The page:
And now I have a series of four books—all full-length novels and all with some type of social consciousness. Romance doesn’t have to be all fluff and silliness. Real-life issues and solutions can be woven into the plots.
“Since taking the class in 2014, I’ve written seven novels and four novellas of contemporary romance.”
I plan to write another series—this one with six stories about the Crandall siblings of Chicago. The first book, Love on Trial, releases May 23, 2017, with the second one already in draft stage. I’m also branching out from contemporary romance and am currently drafting a paranormal romance this summer.
And then there’s a book simmering in a notebook. It will take me back to contemporary fiction—or women’s fiction—as it follows a group of friends who have known each other for forty years. The time has come for them to face some truths about their lives when one of them dies. The characters are all facing sixtieth birthdays, yet they are still fighting the same demons that have plagued them since college.
“Changing gears and plunging into romance recharged my writing batteries. Even though I’ve written seventeen novels, I’m still learning and absorbing and honing. And with each story I tell, I know there’s more to study and more stories to tell.”
Did I hear someone mention murder mystery? Thriller? Sci-Fi? Young Adult?
Re-vision—it’s a good thing.
Author, P.C. Zick
About the Author
Bestselling author P.C. Zick describes herself as a storyteller no matter what she writes. And she writes in a variety of genres, including romance, contemporary fiction, and nonfiction. She’s won various awards for her essays, columns, editorials, articles, and fiction.
The three novels in her Florida Fiction Series contain stories of Florida and its people and environment, which she credits as giving her a rich base for her storytelling. “Florida’s quirky and abundant wildlife—both human and animal—supply my fiction with tales almost too weird to be believable.”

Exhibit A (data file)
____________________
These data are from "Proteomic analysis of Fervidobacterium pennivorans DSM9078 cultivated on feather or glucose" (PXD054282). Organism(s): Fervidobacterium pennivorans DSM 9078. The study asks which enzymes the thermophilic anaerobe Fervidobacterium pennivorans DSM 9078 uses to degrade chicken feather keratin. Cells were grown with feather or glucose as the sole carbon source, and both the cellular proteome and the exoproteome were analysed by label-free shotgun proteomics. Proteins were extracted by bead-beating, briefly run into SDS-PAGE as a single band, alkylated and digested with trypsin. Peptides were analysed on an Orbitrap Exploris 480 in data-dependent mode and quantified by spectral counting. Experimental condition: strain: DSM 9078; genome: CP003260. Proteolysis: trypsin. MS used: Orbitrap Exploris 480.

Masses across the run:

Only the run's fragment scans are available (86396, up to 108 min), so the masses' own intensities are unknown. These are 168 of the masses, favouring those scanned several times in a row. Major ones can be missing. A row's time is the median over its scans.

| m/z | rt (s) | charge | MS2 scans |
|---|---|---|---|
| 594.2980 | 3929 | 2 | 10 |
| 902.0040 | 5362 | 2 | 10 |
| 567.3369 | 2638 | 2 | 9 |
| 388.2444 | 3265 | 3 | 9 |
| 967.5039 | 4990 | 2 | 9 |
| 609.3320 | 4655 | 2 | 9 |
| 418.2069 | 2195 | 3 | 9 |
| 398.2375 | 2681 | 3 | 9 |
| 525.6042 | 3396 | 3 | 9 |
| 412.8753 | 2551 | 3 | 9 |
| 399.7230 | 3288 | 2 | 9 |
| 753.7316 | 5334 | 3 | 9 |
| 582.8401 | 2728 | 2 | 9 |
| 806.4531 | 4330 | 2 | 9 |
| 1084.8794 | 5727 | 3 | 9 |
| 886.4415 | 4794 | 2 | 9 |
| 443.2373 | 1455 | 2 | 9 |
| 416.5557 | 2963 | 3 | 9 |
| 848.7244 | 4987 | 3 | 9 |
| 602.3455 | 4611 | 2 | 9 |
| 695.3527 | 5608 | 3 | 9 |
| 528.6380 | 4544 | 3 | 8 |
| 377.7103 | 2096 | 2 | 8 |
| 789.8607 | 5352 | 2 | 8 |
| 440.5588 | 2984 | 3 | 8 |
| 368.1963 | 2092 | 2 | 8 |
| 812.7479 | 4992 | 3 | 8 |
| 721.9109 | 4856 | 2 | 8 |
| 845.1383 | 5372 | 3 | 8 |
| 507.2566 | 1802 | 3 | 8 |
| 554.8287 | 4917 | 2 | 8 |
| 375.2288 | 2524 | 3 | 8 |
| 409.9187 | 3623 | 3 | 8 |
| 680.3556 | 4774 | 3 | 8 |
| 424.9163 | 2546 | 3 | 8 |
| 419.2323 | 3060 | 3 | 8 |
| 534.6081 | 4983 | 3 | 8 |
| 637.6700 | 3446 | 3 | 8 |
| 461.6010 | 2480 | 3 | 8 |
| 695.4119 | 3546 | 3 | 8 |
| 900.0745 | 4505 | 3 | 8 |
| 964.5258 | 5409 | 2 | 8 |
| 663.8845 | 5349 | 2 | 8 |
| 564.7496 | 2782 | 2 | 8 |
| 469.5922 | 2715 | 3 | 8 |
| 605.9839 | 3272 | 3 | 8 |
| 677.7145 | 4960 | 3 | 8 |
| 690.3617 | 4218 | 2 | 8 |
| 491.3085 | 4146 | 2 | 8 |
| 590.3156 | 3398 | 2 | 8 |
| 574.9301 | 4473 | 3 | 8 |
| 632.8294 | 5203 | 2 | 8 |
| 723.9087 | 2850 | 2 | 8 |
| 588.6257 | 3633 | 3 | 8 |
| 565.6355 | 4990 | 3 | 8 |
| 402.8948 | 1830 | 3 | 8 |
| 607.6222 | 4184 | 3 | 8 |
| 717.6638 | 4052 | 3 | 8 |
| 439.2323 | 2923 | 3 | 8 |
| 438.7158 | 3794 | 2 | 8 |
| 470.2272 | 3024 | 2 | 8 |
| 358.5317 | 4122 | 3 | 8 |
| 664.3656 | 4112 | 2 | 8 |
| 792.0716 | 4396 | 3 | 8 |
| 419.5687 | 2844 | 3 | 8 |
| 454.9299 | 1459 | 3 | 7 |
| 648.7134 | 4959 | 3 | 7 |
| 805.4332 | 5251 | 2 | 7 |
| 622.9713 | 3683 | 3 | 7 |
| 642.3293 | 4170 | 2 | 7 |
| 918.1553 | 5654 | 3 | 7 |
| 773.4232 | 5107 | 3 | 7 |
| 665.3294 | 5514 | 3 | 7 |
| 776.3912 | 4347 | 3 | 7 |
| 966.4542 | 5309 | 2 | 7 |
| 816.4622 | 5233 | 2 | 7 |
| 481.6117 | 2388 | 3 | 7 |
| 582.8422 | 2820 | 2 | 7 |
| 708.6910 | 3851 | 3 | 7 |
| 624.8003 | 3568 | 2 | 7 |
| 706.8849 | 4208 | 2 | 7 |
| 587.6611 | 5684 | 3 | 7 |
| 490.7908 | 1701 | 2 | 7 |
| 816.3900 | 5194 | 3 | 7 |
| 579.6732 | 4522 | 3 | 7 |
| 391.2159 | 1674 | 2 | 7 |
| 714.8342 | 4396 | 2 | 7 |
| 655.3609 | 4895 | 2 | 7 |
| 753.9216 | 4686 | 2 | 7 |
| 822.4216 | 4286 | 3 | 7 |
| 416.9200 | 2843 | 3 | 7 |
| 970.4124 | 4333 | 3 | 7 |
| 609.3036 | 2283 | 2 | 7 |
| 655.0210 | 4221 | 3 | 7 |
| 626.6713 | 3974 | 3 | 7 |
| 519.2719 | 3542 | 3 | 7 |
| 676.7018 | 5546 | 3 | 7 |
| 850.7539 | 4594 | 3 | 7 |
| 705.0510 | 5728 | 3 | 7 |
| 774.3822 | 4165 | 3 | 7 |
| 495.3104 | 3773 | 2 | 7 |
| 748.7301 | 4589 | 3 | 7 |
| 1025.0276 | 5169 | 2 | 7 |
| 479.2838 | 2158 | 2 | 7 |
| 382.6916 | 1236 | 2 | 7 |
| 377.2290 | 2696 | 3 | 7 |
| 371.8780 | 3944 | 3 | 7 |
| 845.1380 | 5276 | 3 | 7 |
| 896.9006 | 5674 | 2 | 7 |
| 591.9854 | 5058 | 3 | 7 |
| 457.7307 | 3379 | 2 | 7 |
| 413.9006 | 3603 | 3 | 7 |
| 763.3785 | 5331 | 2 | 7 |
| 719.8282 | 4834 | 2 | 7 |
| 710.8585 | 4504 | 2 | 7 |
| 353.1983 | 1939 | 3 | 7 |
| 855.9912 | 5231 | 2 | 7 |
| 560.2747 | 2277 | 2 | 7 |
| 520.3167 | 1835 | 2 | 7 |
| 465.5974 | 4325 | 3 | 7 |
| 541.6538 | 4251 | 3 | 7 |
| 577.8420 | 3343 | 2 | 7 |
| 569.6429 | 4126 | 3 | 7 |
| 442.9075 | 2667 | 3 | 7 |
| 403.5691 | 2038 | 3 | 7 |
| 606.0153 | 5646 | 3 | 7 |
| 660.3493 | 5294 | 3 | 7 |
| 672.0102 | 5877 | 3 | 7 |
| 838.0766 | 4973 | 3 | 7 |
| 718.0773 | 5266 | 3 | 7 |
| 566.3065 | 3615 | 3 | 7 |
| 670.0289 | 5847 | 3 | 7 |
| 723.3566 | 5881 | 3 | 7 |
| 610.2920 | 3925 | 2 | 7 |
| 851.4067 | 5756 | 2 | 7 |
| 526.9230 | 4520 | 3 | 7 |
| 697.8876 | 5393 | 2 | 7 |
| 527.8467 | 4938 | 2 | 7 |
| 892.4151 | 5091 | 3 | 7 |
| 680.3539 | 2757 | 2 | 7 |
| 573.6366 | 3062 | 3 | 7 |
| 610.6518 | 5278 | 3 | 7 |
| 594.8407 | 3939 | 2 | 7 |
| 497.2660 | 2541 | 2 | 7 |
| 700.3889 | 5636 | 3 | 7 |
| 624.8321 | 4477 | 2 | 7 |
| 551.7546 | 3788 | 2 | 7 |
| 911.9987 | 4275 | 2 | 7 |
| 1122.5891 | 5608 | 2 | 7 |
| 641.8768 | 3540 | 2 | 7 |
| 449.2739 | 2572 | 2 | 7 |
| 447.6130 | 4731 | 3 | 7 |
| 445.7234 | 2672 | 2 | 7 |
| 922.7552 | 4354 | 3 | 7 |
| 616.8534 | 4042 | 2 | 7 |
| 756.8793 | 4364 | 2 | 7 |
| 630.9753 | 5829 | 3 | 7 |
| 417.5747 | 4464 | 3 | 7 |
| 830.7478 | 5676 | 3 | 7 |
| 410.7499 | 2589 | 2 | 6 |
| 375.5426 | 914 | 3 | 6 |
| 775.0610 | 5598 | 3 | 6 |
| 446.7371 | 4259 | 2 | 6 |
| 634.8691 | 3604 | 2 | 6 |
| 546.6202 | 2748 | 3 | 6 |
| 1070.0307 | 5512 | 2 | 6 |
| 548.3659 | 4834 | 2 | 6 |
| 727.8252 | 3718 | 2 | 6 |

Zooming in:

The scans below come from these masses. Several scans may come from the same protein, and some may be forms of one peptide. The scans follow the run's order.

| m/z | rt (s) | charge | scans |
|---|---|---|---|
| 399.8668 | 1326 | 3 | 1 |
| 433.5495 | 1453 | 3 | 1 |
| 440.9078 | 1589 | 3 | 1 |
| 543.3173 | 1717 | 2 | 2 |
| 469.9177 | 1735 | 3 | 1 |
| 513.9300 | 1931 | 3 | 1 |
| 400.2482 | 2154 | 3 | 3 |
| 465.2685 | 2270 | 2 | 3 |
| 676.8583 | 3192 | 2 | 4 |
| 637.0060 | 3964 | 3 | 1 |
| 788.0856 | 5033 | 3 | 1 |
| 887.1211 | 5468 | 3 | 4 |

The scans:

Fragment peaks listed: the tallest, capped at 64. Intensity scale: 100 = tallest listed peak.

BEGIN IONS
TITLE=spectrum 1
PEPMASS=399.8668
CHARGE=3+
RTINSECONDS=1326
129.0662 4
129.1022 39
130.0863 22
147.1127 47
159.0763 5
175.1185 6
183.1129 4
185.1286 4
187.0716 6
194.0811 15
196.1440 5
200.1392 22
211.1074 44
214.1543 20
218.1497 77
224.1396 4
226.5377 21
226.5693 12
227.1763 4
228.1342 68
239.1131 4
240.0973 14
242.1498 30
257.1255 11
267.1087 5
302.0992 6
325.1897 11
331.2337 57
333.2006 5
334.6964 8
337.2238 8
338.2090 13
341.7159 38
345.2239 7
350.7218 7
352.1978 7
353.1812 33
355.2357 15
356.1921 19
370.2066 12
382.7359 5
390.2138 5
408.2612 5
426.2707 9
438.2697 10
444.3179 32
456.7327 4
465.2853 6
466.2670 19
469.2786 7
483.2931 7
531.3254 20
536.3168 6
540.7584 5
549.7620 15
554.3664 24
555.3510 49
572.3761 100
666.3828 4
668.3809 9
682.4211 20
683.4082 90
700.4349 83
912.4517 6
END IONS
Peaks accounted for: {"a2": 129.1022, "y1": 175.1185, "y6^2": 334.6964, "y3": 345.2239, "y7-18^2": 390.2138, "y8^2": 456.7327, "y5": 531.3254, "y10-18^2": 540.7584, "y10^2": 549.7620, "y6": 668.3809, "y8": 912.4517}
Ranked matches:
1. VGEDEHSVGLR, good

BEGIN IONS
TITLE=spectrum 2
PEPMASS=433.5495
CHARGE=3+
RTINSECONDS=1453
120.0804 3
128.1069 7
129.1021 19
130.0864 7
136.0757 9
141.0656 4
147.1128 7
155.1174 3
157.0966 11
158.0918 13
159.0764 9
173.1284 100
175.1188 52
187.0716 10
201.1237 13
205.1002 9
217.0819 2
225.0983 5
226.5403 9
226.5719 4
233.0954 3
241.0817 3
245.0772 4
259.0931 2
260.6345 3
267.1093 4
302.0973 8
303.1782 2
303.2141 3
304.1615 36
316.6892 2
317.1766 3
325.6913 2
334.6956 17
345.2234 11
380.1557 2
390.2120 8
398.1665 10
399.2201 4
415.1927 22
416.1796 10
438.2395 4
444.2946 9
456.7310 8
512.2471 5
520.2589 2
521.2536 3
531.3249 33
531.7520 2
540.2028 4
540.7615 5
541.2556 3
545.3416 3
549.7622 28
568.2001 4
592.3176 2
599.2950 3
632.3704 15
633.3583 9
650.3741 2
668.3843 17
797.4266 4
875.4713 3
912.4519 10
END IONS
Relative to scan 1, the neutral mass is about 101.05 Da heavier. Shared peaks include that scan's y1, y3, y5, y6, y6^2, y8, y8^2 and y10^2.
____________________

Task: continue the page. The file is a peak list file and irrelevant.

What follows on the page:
Her contemporary romances in the Behind the Love series are also set in Florida. The novels in her most recent series, Smoky Mountain Romances, are set in in Murphy, North Carolina. She is currently working on a new romance series, Rivals in Love. Join the Crandall family of Chicago as the siblings find love despite their focus on successful careers. All of her books are stand-alone reads, even if they appear in a series.
Her novels contain elements of romance with strong female characters, handsome heroes, and descriptive settings. She believes in living lightly upon this earth with love, laughter, and passion, and through her fiction, she imparts this philosophy in an entertaining manner with an obvious love for her characters, plot, and themes.
Behind the Altar – https://www.amazon.com/Behind-Altar-Love-Book-ebook/dp/B00N2WPFD0
Behind the Bar – https://www.amazon.com/gp/product/B00V41FL26
Behind the Curtain – https://www.amazon.com/gp/product/B015JTHQ5I
Behind the Door – https://www.amazon.com/Behind-Door-Love-Book-ebook/dp/B06XK79QZK
Subscribe to P. C. Zick’s Newsletter and never miss a thing! – http://bit.ly/2neozgi
Website: P.C. Zick
Blog: Living Lightly
Follow on Twitter: @PCZick
P.C. Zick is also an editor. Her services include editing, proofreading, formatting, coaching, and consultation on publishing. Please visit her website, The Manuscript Doctor, to find out more about her services and rates.
Thanks for stopping by to meet P. C. Zick. You will LOVE her books! ❤